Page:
"This is a society that specializes in forgetting rather than remembering."
Murat Belge is one of the most outspoken liberal intellectuals in Turkey. Since 1996 he has been teaching literature at Istanbul Bilgi University. He has translated works of James Joyce, Charles Dickens and D. H. Lawrence. Many years he has written columns for the daily Radikal; since June 2008 he is a columnist for the daily Taraf.
Belge is the son of a political journalist and the grandson of a former governor of Bursa. After the military coup in 1970 he was sent to prison. After the coup in 1980 he also had to leave academic life. He co-founded a publishing house for left-wing classics and became one of the founders of the Helsinki Citizen's Assembly in Turkey.
Belge's deep interest in Istanbul's hidden multiethnic past grew out of his personal experience of seeing the dramatic changes in his own environment. As he wrote in a city guide published in 1993:
"Just imagine, the houses where I was born, where I spent my childhood, where I was during university, where I lived during my first marriage, where the children were born, where two children grew up, they don't exist anymore. […] But the problem is not only buildings. All the people changed. In 1960 the population of Istanbul was slightly above one million. Included in that were still a measurable number of minorities … and in the blink of an eye my friends from school or the neighbourhood had disappeared. While this happened we didn't really understand it. And then a day came when we looked around and nobody was left."
"Economic change also brought cultural change. A new population, a new language, a new culture under new circumstances, with the face turned towards the future. In the 1980s, following the Evren coup, the meaning of "future" in Turkey changed, "lost times" gained importance immediately and "nostalgia" set in. We all became like Proust … "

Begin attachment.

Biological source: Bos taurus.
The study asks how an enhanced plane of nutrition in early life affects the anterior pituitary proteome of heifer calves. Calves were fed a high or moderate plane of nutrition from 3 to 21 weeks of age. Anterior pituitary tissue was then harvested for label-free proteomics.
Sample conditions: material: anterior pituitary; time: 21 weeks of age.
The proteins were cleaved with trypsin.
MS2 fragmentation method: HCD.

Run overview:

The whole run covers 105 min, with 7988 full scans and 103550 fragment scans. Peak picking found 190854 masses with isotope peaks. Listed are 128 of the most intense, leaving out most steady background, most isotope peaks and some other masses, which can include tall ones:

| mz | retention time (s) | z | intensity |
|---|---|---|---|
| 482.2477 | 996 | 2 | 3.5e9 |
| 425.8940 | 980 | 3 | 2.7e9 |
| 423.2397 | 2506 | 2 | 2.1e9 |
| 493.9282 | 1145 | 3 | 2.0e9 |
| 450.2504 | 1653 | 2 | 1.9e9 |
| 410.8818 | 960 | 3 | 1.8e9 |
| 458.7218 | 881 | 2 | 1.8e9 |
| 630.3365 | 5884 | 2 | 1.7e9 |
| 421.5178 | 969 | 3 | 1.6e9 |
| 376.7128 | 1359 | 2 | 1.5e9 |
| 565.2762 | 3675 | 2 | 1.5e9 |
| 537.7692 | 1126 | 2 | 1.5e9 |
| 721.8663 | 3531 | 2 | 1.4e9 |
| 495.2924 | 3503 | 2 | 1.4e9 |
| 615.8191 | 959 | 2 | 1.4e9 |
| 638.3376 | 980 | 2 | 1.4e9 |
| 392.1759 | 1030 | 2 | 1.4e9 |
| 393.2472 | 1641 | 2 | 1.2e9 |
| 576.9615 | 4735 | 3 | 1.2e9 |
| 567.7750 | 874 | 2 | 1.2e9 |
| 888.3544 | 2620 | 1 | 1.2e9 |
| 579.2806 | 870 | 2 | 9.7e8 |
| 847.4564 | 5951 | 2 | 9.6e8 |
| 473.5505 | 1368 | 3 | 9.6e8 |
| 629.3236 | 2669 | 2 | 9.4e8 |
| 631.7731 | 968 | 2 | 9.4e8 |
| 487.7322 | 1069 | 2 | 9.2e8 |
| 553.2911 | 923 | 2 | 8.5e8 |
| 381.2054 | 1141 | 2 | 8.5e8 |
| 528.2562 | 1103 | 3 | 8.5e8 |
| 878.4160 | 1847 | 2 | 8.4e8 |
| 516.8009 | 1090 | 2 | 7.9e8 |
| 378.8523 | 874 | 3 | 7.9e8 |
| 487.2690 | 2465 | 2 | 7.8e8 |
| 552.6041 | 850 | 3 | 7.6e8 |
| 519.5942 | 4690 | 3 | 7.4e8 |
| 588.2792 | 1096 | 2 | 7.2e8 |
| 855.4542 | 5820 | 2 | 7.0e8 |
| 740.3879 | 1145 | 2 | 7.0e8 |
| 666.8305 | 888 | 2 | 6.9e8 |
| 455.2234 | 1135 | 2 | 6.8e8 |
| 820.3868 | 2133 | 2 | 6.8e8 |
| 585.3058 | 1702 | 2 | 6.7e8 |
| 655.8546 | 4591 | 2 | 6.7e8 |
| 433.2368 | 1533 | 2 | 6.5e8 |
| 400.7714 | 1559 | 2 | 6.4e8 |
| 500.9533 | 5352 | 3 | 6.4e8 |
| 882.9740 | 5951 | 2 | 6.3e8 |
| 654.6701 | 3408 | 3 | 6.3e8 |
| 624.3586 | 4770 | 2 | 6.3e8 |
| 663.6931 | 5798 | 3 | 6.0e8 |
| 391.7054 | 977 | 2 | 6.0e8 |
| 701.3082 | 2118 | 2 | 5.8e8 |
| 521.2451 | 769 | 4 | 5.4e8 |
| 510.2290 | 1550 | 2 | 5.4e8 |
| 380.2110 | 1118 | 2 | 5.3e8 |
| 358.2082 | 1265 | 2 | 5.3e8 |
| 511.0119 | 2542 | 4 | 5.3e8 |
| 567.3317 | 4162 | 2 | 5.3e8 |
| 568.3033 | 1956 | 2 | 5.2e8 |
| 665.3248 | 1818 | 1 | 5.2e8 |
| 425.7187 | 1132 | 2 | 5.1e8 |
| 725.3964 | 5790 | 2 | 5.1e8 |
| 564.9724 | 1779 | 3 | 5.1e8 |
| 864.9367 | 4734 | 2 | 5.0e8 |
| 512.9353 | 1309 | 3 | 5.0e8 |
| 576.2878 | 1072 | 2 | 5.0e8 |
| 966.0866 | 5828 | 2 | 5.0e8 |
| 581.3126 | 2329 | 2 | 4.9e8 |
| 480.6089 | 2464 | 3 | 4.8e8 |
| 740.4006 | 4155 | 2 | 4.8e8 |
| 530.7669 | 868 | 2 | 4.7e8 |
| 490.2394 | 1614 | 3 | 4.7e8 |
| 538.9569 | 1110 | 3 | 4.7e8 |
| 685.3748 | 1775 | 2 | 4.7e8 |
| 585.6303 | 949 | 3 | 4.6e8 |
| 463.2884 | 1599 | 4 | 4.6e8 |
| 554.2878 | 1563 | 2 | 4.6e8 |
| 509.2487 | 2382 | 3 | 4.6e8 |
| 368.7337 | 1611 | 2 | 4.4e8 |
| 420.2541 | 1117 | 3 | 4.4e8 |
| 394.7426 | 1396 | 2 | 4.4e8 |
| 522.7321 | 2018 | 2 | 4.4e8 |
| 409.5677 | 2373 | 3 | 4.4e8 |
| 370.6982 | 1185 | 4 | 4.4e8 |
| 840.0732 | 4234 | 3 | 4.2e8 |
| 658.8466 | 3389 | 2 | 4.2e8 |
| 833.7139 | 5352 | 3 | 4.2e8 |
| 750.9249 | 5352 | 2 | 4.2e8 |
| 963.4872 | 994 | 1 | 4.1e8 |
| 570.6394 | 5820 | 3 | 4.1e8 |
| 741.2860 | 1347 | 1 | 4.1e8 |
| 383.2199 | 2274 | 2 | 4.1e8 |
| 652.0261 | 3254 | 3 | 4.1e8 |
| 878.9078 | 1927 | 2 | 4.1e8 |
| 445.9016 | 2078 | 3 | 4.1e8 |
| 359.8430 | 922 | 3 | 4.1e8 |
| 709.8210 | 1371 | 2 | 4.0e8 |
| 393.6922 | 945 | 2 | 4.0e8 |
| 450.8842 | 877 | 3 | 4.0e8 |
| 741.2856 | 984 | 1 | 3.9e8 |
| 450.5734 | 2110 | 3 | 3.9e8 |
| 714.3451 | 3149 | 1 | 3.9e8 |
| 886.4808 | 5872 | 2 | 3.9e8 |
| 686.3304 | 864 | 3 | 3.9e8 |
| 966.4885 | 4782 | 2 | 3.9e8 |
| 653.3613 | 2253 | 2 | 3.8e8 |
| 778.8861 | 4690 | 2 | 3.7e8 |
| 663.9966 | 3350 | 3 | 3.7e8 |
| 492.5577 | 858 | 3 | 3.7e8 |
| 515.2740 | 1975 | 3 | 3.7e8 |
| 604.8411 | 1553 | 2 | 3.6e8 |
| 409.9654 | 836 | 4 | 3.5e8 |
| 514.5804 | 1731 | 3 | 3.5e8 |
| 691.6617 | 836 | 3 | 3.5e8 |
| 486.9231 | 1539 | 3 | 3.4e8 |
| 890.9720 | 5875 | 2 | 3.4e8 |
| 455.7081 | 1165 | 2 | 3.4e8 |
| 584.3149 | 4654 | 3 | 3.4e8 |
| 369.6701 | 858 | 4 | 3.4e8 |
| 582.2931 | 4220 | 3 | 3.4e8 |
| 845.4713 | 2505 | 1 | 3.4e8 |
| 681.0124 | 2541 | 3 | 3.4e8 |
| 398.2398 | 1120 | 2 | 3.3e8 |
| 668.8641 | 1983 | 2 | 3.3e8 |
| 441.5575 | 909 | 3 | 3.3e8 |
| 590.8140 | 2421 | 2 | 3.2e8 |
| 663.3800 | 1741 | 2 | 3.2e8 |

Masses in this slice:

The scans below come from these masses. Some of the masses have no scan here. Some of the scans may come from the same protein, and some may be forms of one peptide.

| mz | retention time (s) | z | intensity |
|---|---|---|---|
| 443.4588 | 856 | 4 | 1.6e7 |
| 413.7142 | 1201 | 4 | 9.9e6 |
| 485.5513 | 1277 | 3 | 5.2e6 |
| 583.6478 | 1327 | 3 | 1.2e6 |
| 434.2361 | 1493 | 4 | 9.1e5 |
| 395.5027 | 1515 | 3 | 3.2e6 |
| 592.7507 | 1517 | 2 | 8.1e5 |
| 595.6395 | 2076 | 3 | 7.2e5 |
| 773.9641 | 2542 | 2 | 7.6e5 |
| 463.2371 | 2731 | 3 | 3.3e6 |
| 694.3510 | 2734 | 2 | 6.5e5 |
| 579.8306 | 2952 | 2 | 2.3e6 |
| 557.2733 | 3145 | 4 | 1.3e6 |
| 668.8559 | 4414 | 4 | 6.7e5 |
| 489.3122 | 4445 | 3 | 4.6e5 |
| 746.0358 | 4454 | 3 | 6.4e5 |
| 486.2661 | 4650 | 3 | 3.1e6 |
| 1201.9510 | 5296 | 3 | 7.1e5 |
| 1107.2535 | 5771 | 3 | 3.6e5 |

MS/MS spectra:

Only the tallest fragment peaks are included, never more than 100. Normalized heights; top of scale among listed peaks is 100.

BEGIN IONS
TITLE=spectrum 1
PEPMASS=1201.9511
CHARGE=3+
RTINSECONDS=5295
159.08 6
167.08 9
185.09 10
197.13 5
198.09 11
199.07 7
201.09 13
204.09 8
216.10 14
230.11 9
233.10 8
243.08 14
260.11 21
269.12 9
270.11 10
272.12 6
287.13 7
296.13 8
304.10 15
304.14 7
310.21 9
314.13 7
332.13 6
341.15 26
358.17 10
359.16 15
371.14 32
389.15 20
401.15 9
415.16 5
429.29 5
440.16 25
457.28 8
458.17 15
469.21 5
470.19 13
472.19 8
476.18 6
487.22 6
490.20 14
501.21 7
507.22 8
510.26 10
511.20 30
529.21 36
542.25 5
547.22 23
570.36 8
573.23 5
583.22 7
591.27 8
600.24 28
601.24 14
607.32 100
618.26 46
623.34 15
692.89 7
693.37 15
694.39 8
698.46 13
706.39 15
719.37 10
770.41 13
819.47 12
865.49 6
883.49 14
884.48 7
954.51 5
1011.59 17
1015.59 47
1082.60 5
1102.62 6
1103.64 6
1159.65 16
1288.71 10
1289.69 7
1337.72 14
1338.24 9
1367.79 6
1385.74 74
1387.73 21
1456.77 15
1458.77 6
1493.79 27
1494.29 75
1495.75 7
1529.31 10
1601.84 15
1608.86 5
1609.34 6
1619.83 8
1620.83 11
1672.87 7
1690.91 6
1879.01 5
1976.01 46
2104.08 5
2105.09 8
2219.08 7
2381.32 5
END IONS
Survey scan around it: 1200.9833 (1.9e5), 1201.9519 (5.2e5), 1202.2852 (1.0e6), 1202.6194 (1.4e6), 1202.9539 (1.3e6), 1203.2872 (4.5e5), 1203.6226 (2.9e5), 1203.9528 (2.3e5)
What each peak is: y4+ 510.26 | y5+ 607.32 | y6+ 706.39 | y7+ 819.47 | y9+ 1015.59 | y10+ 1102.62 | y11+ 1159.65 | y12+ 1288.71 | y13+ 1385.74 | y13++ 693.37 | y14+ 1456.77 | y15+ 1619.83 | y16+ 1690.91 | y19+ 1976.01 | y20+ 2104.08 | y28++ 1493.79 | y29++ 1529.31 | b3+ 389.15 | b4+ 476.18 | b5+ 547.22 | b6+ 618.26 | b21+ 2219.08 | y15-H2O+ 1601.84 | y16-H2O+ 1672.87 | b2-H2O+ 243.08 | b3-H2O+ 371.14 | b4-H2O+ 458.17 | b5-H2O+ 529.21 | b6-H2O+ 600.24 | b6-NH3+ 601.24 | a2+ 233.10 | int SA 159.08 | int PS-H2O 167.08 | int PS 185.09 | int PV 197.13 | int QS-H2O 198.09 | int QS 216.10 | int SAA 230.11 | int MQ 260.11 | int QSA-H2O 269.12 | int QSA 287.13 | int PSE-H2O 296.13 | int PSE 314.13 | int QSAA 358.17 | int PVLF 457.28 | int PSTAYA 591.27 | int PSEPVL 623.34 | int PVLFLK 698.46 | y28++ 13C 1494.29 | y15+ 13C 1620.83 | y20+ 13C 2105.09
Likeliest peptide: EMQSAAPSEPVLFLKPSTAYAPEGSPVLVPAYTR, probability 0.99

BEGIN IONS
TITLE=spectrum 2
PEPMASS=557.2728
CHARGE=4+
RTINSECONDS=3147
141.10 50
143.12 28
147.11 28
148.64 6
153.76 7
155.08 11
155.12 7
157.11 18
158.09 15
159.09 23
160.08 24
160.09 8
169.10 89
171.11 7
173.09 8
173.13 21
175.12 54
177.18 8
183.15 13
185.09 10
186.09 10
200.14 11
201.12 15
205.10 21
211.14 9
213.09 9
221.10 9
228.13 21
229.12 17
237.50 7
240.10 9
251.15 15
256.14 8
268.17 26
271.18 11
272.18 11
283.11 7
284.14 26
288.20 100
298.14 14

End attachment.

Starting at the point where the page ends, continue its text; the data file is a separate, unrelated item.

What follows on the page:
Since the early 1980s Belge has been offering interested "Istanbullus' guided tours through historic quarters of Istanbul or (by boat) along the Bosporus. He remembers the reactions to his first walking tours through old Istanbul: people were stunned to find an incredibly rich multiethnic past ready to be (re)discovered.
"Everybody was terribly interested and surprised. This was very new. … People in Istanbul have forgotten because they never were reminded that this city had a very multicultural, multi-religious life."
Today Belge receives personal security, provided by the state, due to his status as one of the most outspoken Turkish public intellectuals. He was one of the people organizing the first conference on the Armenian question in Turkey where not only the official state view was presented, which took place at Bilgi University in 2005. Belge has never been afraid of questioning taboos, from human rights violations to the cult of Ataturk and the ideas of modern day Kemalists:
"Kemal, I'm sure, was the most brilliant man in his milieu, at the time when he lived. A brilliant strategist, a very good soldier, and a very ardent westerniser. And maybe he was too successful. Instead of putting society in a straight jacket, more care and affection could have been spared for creating a stronger civil society, rather than treating society as a child to be fed this and to be fed that. … Present-day Kemalism has almost nothing to do with Kemalism as it was: It is hostile to the United States, it is hostile to the European Union, it is hostile to Western democratic ideals."